At the World Humanitarian Summit, participants attended 7 thematic roundtables derived from stakeholder consultations and anchored in the Agenda for Humanity. For each roundtable, a set of core commitments were developed representing the key components needed to achieve the implementation of the Agenda for Humanity. Participants at the Summit were invited to align themselves with the Core Commitments.

Click on the graphic below to see the 7 roundtables of the Summit and the corresponding 32 core commitments, as well as how they link to the Agenda for Humanity.

Round Table Core Responsibility

Core Commitments

Political Leadership to Prevent and End Conflicts

  • Commit to act early upon potential conflict situations based on early warning findings and shared conflict analysis, in accordance with international law.

  • Commit to improve prevention and peaceful resolution capacities at the national, regional and international level improving the ability to work on multiple crises simultaneously.

  • Commit to sustain political leadership and engagement through all stages of a crisis to prevent the emergence or relapse into conflict.

  • Commit to address root causes of conflict and work to reduce fragility by investing in the development of inclusive, peaceful societies.

  • Commit to make successful conflict prevention visible by capturing, consolidating and sharing good practices and lessons learnt.

Uphold the Norms that Safeguard Humanity

  • Commit to promote and enhance respect for international humanitarian law, international human rights law, and refugee law, where applicable.

  • Commit to promote and enhance the protection of civilians and civilian objects, especially in the conduct of hostilities, for instance by working to prevent civilian harm resulting from the use of wide-area explosive weapons in populated areas, and by sparing civilian infrastructure from military use in the conduct of military operations.

  • Commit to ensure all populations in need receive rapid and unimpeded humanitarian assistance.

  • Commit to promote and enhance efforts to respect and protect medical personnel, transports and facilities, as well as humanitarian relief personnel and assets against attacks, threats or other violent acts.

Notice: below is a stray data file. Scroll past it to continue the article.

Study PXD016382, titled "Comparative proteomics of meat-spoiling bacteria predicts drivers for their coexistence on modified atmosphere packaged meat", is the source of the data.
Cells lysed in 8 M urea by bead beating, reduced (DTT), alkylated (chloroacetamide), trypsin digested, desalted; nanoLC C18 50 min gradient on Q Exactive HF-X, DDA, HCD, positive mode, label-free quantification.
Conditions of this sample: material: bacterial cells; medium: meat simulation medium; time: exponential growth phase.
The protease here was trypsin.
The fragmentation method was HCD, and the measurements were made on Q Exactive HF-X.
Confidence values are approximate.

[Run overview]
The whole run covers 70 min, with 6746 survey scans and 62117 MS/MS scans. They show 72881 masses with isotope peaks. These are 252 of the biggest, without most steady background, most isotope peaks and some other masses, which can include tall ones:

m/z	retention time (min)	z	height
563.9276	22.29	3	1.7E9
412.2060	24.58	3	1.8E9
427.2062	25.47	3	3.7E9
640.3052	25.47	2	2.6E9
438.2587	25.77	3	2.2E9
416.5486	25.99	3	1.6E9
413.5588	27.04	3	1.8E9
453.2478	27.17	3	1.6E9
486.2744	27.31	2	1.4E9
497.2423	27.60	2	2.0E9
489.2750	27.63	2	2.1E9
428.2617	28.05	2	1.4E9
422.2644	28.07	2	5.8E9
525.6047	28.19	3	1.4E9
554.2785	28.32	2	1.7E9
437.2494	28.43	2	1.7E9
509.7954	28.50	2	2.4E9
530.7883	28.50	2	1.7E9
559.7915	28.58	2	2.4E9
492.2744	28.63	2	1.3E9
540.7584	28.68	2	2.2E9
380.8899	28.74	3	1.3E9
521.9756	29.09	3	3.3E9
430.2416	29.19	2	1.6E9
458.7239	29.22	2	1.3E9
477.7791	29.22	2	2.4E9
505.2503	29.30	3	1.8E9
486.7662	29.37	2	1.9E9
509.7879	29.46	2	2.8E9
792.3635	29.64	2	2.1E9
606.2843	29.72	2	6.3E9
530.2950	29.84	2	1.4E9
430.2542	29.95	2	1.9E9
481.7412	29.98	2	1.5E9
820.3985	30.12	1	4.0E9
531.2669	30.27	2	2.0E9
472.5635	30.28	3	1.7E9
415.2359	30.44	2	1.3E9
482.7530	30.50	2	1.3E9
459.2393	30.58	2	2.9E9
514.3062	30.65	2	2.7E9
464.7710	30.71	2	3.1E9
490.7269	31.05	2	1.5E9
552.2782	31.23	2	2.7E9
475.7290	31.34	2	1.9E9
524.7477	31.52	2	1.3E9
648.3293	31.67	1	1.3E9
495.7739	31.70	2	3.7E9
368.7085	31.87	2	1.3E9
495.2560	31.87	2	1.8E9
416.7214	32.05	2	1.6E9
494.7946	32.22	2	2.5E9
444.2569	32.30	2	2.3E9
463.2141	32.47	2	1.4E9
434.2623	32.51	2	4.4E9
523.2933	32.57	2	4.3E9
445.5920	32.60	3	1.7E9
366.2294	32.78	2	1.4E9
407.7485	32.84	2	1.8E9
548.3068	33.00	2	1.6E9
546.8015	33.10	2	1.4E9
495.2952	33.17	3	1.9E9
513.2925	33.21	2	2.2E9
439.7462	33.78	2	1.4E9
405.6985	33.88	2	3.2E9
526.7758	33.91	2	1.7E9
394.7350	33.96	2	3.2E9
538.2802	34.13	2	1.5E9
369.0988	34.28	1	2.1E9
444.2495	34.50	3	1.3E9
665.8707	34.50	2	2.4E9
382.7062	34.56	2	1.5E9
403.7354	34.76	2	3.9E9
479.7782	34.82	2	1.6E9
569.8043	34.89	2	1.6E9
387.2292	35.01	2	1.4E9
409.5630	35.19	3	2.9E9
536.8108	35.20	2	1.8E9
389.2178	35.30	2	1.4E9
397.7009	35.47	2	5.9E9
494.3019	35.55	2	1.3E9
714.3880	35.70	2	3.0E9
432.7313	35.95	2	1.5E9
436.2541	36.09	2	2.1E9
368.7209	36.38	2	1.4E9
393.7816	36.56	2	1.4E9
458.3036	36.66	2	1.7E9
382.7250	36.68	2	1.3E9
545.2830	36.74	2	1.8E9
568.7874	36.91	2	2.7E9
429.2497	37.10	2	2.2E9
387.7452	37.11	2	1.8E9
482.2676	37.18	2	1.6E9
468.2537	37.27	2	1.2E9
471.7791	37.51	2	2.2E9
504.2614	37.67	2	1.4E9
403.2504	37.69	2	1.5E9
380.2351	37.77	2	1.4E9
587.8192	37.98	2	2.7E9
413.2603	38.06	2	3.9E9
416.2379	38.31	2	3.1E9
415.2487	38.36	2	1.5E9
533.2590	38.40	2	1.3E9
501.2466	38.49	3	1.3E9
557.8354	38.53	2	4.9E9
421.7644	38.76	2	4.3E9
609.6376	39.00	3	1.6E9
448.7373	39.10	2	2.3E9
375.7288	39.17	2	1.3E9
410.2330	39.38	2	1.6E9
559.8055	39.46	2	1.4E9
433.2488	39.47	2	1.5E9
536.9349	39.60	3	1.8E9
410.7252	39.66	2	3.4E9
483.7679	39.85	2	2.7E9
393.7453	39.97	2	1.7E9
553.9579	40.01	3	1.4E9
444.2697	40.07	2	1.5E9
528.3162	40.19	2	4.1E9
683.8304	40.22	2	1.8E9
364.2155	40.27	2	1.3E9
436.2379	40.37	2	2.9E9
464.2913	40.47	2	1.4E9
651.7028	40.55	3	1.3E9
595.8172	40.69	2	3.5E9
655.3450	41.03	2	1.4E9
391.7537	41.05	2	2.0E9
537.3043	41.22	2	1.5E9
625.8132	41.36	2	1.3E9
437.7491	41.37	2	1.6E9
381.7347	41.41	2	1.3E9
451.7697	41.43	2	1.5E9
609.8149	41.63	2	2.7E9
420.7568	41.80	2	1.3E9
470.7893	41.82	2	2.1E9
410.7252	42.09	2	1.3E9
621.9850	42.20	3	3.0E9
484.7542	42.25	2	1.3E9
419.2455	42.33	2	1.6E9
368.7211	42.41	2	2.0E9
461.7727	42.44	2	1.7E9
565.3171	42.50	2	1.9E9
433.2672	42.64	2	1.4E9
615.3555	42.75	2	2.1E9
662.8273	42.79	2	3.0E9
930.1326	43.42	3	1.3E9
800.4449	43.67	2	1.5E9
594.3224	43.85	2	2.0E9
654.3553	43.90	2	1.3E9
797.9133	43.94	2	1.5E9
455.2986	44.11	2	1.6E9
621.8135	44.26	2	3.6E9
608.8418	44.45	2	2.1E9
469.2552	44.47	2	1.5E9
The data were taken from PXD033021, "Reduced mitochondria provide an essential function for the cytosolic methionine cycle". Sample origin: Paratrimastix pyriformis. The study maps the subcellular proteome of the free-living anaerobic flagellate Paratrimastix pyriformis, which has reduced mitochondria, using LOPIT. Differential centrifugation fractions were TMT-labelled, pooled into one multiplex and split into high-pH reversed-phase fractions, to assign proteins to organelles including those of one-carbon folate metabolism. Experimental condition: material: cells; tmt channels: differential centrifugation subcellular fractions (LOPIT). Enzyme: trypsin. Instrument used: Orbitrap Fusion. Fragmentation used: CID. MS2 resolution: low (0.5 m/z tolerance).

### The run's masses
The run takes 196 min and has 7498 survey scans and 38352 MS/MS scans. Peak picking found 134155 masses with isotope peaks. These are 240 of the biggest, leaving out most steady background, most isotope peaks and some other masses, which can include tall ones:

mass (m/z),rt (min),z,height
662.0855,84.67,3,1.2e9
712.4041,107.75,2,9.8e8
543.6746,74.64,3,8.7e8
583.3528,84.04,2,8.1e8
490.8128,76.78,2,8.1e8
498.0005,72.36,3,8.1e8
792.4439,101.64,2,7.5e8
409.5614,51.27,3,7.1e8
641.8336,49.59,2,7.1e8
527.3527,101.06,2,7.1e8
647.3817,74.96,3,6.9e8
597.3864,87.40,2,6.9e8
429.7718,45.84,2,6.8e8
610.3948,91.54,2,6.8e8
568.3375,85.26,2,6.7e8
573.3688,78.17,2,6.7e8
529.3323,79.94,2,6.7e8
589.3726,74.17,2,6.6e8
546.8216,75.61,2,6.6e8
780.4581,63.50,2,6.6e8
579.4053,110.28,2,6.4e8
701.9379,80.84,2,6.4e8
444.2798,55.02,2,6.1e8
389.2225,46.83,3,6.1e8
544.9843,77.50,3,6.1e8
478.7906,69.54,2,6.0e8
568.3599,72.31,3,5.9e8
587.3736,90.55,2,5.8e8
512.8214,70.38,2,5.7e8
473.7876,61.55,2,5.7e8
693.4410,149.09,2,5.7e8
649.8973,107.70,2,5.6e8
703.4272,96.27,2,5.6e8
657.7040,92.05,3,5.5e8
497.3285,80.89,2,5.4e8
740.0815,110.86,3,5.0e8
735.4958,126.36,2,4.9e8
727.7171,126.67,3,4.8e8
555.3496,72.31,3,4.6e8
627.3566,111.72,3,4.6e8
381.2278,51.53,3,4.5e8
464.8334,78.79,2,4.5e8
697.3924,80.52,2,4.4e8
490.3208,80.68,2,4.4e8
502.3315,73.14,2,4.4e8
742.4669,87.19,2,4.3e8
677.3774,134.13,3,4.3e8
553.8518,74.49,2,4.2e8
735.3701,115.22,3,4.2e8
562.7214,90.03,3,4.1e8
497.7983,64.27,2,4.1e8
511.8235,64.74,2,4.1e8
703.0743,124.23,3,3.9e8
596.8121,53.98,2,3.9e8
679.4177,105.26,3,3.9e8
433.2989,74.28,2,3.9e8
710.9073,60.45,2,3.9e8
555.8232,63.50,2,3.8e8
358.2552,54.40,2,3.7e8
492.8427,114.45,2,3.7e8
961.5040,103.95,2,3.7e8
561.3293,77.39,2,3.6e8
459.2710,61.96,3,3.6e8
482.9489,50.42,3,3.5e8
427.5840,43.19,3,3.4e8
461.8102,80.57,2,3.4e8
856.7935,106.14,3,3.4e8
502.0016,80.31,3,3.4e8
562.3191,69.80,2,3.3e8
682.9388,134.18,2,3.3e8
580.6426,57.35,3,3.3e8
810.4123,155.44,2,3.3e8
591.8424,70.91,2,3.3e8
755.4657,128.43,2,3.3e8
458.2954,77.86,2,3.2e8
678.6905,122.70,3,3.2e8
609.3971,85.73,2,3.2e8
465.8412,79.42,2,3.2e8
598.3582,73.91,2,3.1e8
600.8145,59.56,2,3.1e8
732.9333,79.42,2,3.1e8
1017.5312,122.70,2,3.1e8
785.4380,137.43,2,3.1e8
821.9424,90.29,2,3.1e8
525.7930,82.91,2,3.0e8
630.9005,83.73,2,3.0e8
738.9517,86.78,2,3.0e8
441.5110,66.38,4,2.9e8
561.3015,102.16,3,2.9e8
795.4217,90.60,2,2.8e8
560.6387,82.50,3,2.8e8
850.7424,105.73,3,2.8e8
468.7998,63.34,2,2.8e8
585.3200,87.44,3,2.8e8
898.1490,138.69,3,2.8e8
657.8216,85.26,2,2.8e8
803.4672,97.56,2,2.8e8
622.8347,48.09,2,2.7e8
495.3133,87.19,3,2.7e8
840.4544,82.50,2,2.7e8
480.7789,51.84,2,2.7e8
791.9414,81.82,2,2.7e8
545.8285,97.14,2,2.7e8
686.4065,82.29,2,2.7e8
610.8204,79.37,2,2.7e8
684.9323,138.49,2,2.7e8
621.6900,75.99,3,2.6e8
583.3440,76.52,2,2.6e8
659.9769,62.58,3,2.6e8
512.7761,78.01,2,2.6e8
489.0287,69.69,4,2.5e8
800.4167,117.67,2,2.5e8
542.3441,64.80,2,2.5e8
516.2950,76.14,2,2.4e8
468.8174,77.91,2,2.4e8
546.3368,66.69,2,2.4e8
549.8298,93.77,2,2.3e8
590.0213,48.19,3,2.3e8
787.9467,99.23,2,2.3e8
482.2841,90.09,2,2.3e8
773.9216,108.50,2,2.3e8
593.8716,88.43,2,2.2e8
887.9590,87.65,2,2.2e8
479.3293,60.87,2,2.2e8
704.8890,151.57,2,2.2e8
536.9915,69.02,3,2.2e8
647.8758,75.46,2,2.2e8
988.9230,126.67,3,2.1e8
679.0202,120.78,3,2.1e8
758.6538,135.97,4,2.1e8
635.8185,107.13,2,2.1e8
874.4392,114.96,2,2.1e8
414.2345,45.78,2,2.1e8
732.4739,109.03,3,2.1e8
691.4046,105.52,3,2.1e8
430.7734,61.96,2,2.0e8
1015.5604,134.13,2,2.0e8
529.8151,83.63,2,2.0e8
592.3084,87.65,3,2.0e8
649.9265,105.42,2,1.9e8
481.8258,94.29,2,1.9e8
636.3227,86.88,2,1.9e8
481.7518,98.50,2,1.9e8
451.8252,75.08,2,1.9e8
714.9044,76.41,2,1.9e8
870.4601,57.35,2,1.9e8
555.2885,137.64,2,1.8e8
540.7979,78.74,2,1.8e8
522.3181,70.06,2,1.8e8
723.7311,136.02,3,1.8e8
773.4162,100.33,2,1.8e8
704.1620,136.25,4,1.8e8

• Commit to speak out and systematically condemn serious violations of international humanitarian law and serious violations and abuses of international human rights law and to take concrete steps to ensure accountability of perpetrators when these acts amount to crimes under international law.

Leaving No One Behind - A Commitment to Address Forced Displacement

  • Commit to a new approach to addressing forced displacement that not only meets immediate humanitarian needs but reduces vulnerability and improves the resilience, self-reliance and protection of refugees and IDPs. Commit to implementing this new approach through coherent international, regional and national efforts that recognize both the humanitarian and development challenges of displacement. Commit to take the necessary political, policy, legal and financial steps required to address these challenges for the specific context.

  • Commit to promote and support safe, dignified and durable solutions for internally displaced persons and refugees. Commit to do so in a coherent and measurable manner through international, regional and national programs and by taking the necessary policy, legal and financial steps required for the specific contexts and in order to work towards a target of 50 percent reduction in internal displacement by 2030.

  • Acknowledge the global public good provided by countries and communities which are hosting large numbers of refugees. Commit to providing communities with large numbers of displaced population or receiving large numbers of returnees with the necessary political, policy and financial, support to address the humanitarian and socio-economic impact. To this end, commit to strengthen multilateral financing instruments. Commit to foster host communities’ self-reliance and resilience, as part of the comprehensive and integrated approach outlined in core commitment 1.

  • Commit to collectively work towards a Global Compact on responsibility-sharing for refugees to safeguard the rights of refugees, while also effectively and predictably supporting States affected by such movements.